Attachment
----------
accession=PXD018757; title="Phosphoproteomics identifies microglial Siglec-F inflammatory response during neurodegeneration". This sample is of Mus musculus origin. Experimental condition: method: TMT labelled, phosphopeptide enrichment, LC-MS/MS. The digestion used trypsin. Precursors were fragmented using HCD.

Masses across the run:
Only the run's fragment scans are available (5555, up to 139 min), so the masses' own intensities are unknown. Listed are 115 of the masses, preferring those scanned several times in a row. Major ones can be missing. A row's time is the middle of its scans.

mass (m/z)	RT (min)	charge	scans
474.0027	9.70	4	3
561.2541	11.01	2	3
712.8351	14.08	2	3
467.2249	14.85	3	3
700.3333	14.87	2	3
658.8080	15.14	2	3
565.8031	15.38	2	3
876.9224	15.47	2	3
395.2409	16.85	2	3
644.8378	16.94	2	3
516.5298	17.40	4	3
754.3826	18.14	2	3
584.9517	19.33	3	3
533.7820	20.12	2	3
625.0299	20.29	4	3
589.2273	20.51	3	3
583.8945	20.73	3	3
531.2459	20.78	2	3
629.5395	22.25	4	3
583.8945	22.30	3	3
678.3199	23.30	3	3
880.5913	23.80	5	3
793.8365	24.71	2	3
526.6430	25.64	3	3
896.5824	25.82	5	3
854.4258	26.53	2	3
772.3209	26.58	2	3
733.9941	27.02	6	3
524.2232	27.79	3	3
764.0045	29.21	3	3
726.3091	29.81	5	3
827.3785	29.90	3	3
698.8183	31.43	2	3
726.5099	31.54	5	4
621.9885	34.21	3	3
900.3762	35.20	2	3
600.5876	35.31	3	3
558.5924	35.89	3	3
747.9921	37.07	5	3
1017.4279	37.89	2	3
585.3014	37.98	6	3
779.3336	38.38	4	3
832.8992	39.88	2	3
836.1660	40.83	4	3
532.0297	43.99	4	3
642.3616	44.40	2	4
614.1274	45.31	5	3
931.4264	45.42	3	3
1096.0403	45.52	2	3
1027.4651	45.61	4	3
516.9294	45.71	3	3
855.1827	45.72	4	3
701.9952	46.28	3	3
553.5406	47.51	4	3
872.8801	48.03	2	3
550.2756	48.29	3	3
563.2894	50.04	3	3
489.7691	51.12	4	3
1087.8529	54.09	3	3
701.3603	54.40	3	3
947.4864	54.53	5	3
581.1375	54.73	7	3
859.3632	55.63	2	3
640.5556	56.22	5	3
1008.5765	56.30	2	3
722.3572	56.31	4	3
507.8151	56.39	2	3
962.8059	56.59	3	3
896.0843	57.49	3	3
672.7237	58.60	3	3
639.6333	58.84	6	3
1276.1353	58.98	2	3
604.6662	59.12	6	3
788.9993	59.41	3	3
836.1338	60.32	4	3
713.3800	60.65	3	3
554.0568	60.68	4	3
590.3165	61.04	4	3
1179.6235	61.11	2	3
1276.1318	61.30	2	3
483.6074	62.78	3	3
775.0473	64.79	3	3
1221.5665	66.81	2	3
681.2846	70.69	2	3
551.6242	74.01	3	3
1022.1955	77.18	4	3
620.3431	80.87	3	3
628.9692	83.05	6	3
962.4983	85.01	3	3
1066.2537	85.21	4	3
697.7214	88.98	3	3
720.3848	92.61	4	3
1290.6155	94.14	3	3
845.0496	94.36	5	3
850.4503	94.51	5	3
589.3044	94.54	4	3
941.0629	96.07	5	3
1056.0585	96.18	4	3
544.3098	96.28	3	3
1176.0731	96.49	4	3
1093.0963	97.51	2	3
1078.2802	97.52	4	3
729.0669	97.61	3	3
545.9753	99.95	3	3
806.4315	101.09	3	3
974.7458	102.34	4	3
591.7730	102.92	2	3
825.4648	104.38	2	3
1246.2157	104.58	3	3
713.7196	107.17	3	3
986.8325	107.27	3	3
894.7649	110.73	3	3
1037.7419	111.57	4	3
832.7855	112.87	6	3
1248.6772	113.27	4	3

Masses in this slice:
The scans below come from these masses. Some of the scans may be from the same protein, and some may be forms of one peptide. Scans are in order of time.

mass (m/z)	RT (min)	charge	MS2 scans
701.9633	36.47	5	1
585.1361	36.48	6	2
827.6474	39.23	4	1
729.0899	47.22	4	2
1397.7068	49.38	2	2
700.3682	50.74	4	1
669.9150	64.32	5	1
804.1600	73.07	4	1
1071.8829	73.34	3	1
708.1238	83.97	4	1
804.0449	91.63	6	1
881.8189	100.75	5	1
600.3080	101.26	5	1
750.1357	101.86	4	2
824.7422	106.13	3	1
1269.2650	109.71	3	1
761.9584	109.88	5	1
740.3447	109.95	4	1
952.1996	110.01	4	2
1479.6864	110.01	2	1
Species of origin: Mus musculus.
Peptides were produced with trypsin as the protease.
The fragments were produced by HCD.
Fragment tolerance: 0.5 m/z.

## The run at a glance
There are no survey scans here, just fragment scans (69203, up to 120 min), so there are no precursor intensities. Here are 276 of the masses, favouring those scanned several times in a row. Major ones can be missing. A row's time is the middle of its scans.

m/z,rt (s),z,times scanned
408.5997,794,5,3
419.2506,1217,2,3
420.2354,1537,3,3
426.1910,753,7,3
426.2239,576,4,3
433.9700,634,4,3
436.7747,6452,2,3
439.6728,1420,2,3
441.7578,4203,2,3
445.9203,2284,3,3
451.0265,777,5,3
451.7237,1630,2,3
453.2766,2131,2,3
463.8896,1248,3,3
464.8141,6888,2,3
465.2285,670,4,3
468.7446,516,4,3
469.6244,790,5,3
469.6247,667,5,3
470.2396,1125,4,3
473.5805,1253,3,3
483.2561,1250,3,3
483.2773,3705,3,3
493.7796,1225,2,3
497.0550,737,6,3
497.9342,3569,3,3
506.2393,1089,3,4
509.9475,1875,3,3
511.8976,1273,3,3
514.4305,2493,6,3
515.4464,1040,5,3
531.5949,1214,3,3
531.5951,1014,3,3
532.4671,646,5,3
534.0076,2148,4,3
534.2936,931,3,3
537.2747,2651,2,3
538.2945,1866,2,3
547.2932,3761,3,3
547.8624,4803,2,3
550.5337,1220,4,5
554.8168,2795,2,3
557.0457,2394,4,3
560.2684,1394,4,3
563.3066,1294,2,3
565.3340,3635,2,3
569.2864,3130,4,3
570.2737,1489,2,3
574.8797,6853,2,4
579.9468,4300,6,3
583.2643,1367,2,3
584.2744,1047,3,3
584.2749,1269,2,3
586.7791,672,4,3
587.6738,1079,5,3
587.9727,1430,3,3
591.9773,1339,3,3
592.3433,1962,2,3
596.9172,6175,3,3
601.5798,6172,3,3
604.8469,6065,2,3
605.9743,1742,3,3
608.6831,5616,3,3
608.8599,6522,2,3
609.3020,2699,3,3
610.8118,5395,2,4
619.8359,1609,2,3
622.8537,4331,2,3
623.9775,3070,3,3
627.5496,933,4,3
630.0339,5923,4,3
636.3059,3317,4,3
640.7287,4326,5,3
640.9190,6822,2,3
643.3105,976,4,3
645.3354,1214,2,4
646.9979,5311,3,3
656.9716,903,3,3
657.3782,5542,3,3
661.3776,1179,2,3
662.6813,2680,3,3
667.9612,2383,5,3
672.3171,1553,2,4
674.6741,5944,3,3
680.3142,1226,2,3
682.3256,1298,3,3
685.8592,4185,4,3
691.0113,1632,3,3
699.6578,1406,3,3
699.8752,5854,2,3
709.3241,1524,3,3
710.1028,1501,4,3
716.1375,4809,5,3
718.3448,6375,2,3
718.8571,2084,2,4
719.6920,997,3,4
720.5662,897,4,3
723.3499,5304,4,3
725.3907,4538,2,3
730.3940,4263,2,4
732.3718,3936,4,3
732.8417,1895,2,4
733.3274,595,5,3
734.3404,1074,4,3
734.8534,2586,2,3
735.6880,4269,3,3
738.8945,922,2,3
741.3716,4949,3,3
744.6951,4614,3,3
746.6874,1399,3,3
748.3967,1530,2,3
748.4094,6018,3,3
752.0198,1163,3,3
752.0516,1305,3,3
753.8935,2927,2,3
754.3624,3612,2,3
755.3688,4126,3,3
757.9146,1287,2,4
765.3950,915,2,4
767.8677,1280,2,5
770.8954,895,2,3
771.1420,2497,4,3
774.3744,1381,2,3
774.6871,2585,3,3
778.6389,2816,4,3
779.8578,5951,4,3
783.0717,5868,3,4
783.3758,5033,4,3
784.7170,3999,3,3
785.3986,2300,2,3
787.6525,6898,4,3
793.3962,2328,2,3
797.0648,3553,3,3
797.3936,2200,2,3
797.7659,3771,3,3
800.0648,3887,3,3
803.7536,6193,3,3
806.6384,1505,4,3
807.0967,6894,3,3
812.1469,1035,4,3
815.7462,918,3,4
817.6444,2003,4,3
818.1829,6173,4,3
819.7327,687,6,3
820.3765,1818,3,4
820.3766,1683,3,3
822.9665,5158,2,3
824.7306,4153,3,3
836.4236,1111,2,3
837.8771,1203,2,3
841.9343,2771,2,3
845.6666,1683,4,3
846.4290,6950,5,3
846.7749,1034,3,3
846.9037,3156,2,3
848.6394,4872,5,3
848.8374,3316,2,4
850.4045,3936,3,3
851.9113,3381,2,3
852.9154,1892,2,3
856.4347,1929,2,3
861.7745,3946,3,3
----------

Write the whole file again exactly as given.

accession=PXD018757; title="Phosphoproteomics identifies microglial Siglec-F inflammatory response during neurodegeneration". This sample is of Mus musculus origin. Experimental condition: method: TMT labelled, phosphopeptide enrichment, LC-MS/MS. The digestion used trypsin. Precursors were fragmented using HCD.

Masses across the run:
Only the run's fragment scans are available (5555, up to 139 min), so the masses' own intensities are unknown. Listed are 115 of the masses, preferring those scanned several times in a row. Major ones can be missing. A row's time is the middle of its scans.

mass (m/z)	RT (min)	charge	scans
474.0027	9.70	4	3
561.2541	11.01	2	3
712.8351	14.08	2	3
467.2249	14.85	3	3
700.3333	14.87	2	3
658.8080	15.14	2	3
565.8031	15.38	2	3
876.9224	15.47	2	3
395.2409	16.85	2	3
644.8378	16.94	2	3
516.5298	17.40	4	3
754.3826	18.14	2	3
584.9517	19.33	3	3
533.7820	20.12	2	3
625.0299	20.29	4	3
589.2273	20.51	3	3
583.8945	20.73	3	3
531.2459	20.78	2	3
629.5395	22.25	4	3
583.8945	22.30	3	3
678.3199	23.30	3	3
880.5913	23.80	5	3
793.8365	24.71	2	3
526.6430	25.64	3	3
896.5824	25.82	5	3
854.4258	26.53	2	3
772.3209	26.58	2	3
733.9941	27.02	6	3
524.2232	27.79	3	3
764.0045	29.21	3	3
726.3091	29.81	5	3
827.3785	29.90	3	3
698.8183	31.43	2	3
726.5099	31.54	5	4
621.9885	34.21	3	3
900.3762	35.20	2	3
600.5876	35.31	3	3
558.5924	35.89	3	3
747.9921	37.07	5	3
1017.4279	37.89	2	3
585.3014	37.98	6	3
779.3336	38.38	4	3
832.8992	39.88	2	3
836.1660	40.83	4	3
532.0297	43.99	4	3
642.3616	44.40	2	4
614.1274	45.31	5	3
931.4264	45.42	3	3
1096.0403	45.52	2	3
1027.4651	45.61	4	3
516.9294	45.71	3	3
855.1827	45.72	4	3
701.9952	46.28	3	3
553.5406	47.51	4	3
872.8801	48.03	2	3
550.2756	48.29	3	3
563.2894	50.04	3	3
489.7691	51.12	4	3
1087.8529	54.09	3	3
701.3603	54.40	3	3
947.4864	54.53	5	3
581.1375	54.73	7	3
859.3632	55.63	2	3
640.5556	56.22	5	3
1008.5765	56.30	2	3
722.3572	56.31	4	3
507.8151	56.39	2	3
962.8059	56.59	3	3
896.0843	57.49	3	3
672.7237	58.60	3	3
639.6333	58.84	6	3
1276.1353	58.98	2	3
604.6662	59.12	6	3
788.9993	59.41	3	3
836.1338	60.32	4	3
713.3800	60.65	3	3
554.0568	60.68	4	3
590.3165	61.04	4	3
1179.6235	61.11	2	3
1276.1318	61.30	2	3
483.6074	62.78	3	3
775.0473	64.79	3	3
1221.5665	66.81	2	3
681.2846	70.69	2	3
551.6242	74.01	3	3
1022.1955	77.18	4	3
620.3431	80.87	3	3
628.9692	83.05	6	3
962.4983	85.01	3	3
1066.2537	85.21	4	3
697.7214	88.98	3	3
720.3848	92.61	4	3
1290.6155	94.14	3	3
845.0496	94.36	5	3
850.4503	94.51	5	3
589.3044	94.54	4	3
941.0629	96.07	5	3
1056.0585	96.18	4	3
544.3098	96.28	3	3
1176.0731	96.49	4	3
1093.0963	97.51	2	3
1078.2802	97.52	4	3
729.0669	97.61	3	3
545.9753	99.95	3	3
806.4315	101.09	3	3
974.7458	102.34	4	3
591.7730	102.92	2	3
825.4648	104.38	2	3
1246.2157	104.58	3	3
713.7196	107.17	3	3
986.8325	107.27	3	3
894.7649	110.73	3	3
1037.7419	111.57	4	3
832.7855	112.87	6	3
1248.6772	113.27	4	3

Masses in this slice:
The scans below come from these masses. Some of the scans may be from the same protein, and some may be forms of one peptide. Scans are in order of time.

mass (m/z)	RT (min)	charge	MS2 scans
701.9633	36.47	5	1
585.1361	36.48	6	2
827.6474	39.23	4	1
729.0899	47.22	4	2
1397.7068	49.38	2	2
700.3682	50.74	4	1
669.9150	64.32	5	1
804.1600	73.07	4	1
1071.8829	73.34	3	1
708.1238	83.97	4	1
804.0449	91.63	6	1
881.8189	100.75	5	1
600.3080	101.26	5	1
750.1357	101.86	4	2
824.7422	106.13	3	1
1269.2650	109.71	3	1
761.9584	109.88	5	1
740.3447	109.95	4	1
952.1996	110.01	4	2
1479.6864	110.01	2	1
Species of origin: Mus musculus.
Peptides were produced with trypsin as the protease.
The fragments were produced by HCD.
Fragment tolerance: 0.5 m/z.

## The run at a glance
There are no survey scans here, just fragment scans (69203, up to 120 min), so there are no precursor intensities. Here are 276 of the masses, favouring those scanned several times in a row. Major ones can be missing. A row's time is the middle of its scans.

m/z,rt (s),z,times scanned
408.5997,794,5,3
419.2506,1217,2,3
420.2354,1537,3,3
426.1910,753,7,3
426.2239,576,4,3
433.9700,634,4,3
436.7747,6452,2,3
439.6728,1420,2,3
441.7578,4203,2,3
445.9203,2284,3,3
451.0265,777,5,3
451.7237,1630,2,3
453.2766,2131,2,3
463.8896,1248,3,3
464.8141,6888,2,3
465.2285,670,4,3
468.7446,516,4,3
469.6244,790,5,3
469.6247,667,5,3
470.2396,1125,4,3
473.5805,1253,3,3
483.2561,1250,3,3
483.2773,3705,3,3
493.7796,1225,2,3
497.0550,737,6,3
497.9342,3569,3,3
506.2393,1089,3,4
509.9475,1875,3,3
511.8976,1273,3,3
514.4305,2493,6,3
515.4464,1040,5,3
531.5949,1214,3,3
531.5951,1014,3,3
532.4671,646,5,3
534.0076,2148,4,3
534.2936,931,3,3
537.2747,2651,2,3
538.2945,1866,2,3
547.2932,3761,3,3
547.8624,4803,2,3
550.5337,1220,4,5
554.8168,2795,2,3
557.0457,2394,4,3
560.2684,1394,4,3
563.3066,1294,2,3
565.3340,3635,2,3
569.2864,3130,4,3
570.2737,1489,2,3
574.8797,6853,2,4
579.9468,4300,6,3
583.2643,1367,2,3
584.2744,1047,3,3
584.2749,1269,2,3
586.7791,672,4,3
587.6738,1079,5,3
587.9727,1430,3,3
591.9773,1339,3,3
592.3433,1962,2,3
596.9172,6175,3,3
601.5798,6172,3,3
604.8469,6065,2,3
605.9743,1742,3,3
608.6831,5616,3,3
608.8599,6522,2,3
609.3020,2699,3,3
610.8118,5395,2,4
619.8359,1609,2,3
622.8537,4331,2,3
623.9775,3070,3,3
627.5496,933,4,3
630.0339,5923,4,3
636.3059,3317,4,3
640.7287,4326,5,3
640.9190,6822,2,3
643.3105,976,4,3
645.3354,1214,2,4
646.9979,5311,3,3
656.9716,903,3,3
657.3782,5542,3,3
661.3776,1179,2,3
662.6813,2680,3,3
667.9612,2383,5,3
672.3171,1553,2,4
674.6741,5944,3,3
680.3142,1226,2,3
682.3256,1298,3,3
685.8592,4185,4,3
691.0113,1632,3,3
699.6578,1406,3,3
699.8752,5854,2,3
709.3241,1524,3,3
710.1028,1501,4,3
716.1375,4809,5,3
718.3448,6375,2,3
718.8571,2084,2,4
719.6920,997,3,4
720.5662,897,4,3
723.3499,5304,4,3
725.3907,4538,2,3
730.3940,4263,2,4
732.3718,3936,4,3
732.8417,1895,2,4
733.3274,595,5,3
734.3404,1074,4,3
734.8534,2586,2,3
735.6880,4269,3,3
738.8945,922,2,3
741.3716,4949,3,3
744.6951,4614,3,3
746.6874,1399,3,3
748.3967,1530,2,3
748.4094,6018,3,3
752.0198,1163,3,3
752.0516,1305,3,3
753.8935,2927,2,3
754.3624,3612,2,3
755.3688,4126,3,3
757.9146,1287,2,4
765.3950,915,2,4
767.8677,1280,2,5
770.8954,895,2,3
771.1420,2497,4,3
774.3744,1381,2,3
774.6871,2585,3,3
778.6389,2816,4,3
779.8578,5951,4,3
783.0717,5868,3,4
783.3758,5033,4,3
784.7170,3999,3,3
785.3986,2300,2,3
787.6525,6898,4,3
793.3962,2328,2,3
797.0648,3553,3,3
797.3936,2200,2,3
797.7659,3771,3,3
800.0648,3887,3,3
803.7536,6193,3,3
806.6384,1505,4,3
807.0967,6894,3,3
812.1469,1035,4,3
815.7462,918,3,4
817.6444,2003,4,3
818.1829,6173,4,3
819.7327,687,6,3
820.3765,1818,3,4
820.3766,1683,3,3
822.9665,5158,2,3
824.7306,4153,3,3
836.4236,1111,2,3
837.8771,1203,2,3
841.9343,2771,2,3
845.6666,1683,4,3
846.4290,6950,5,3
846.7749,1034,3,3
846.9037,3156,2,3
848.6394,4872,5,3
848.8374,3316,2,4
850.4045,3936,3,3
851.9113,3381,2,3
852.9154,1892,2,3
856.4347,1929,2,3
861.7745,3946,3,3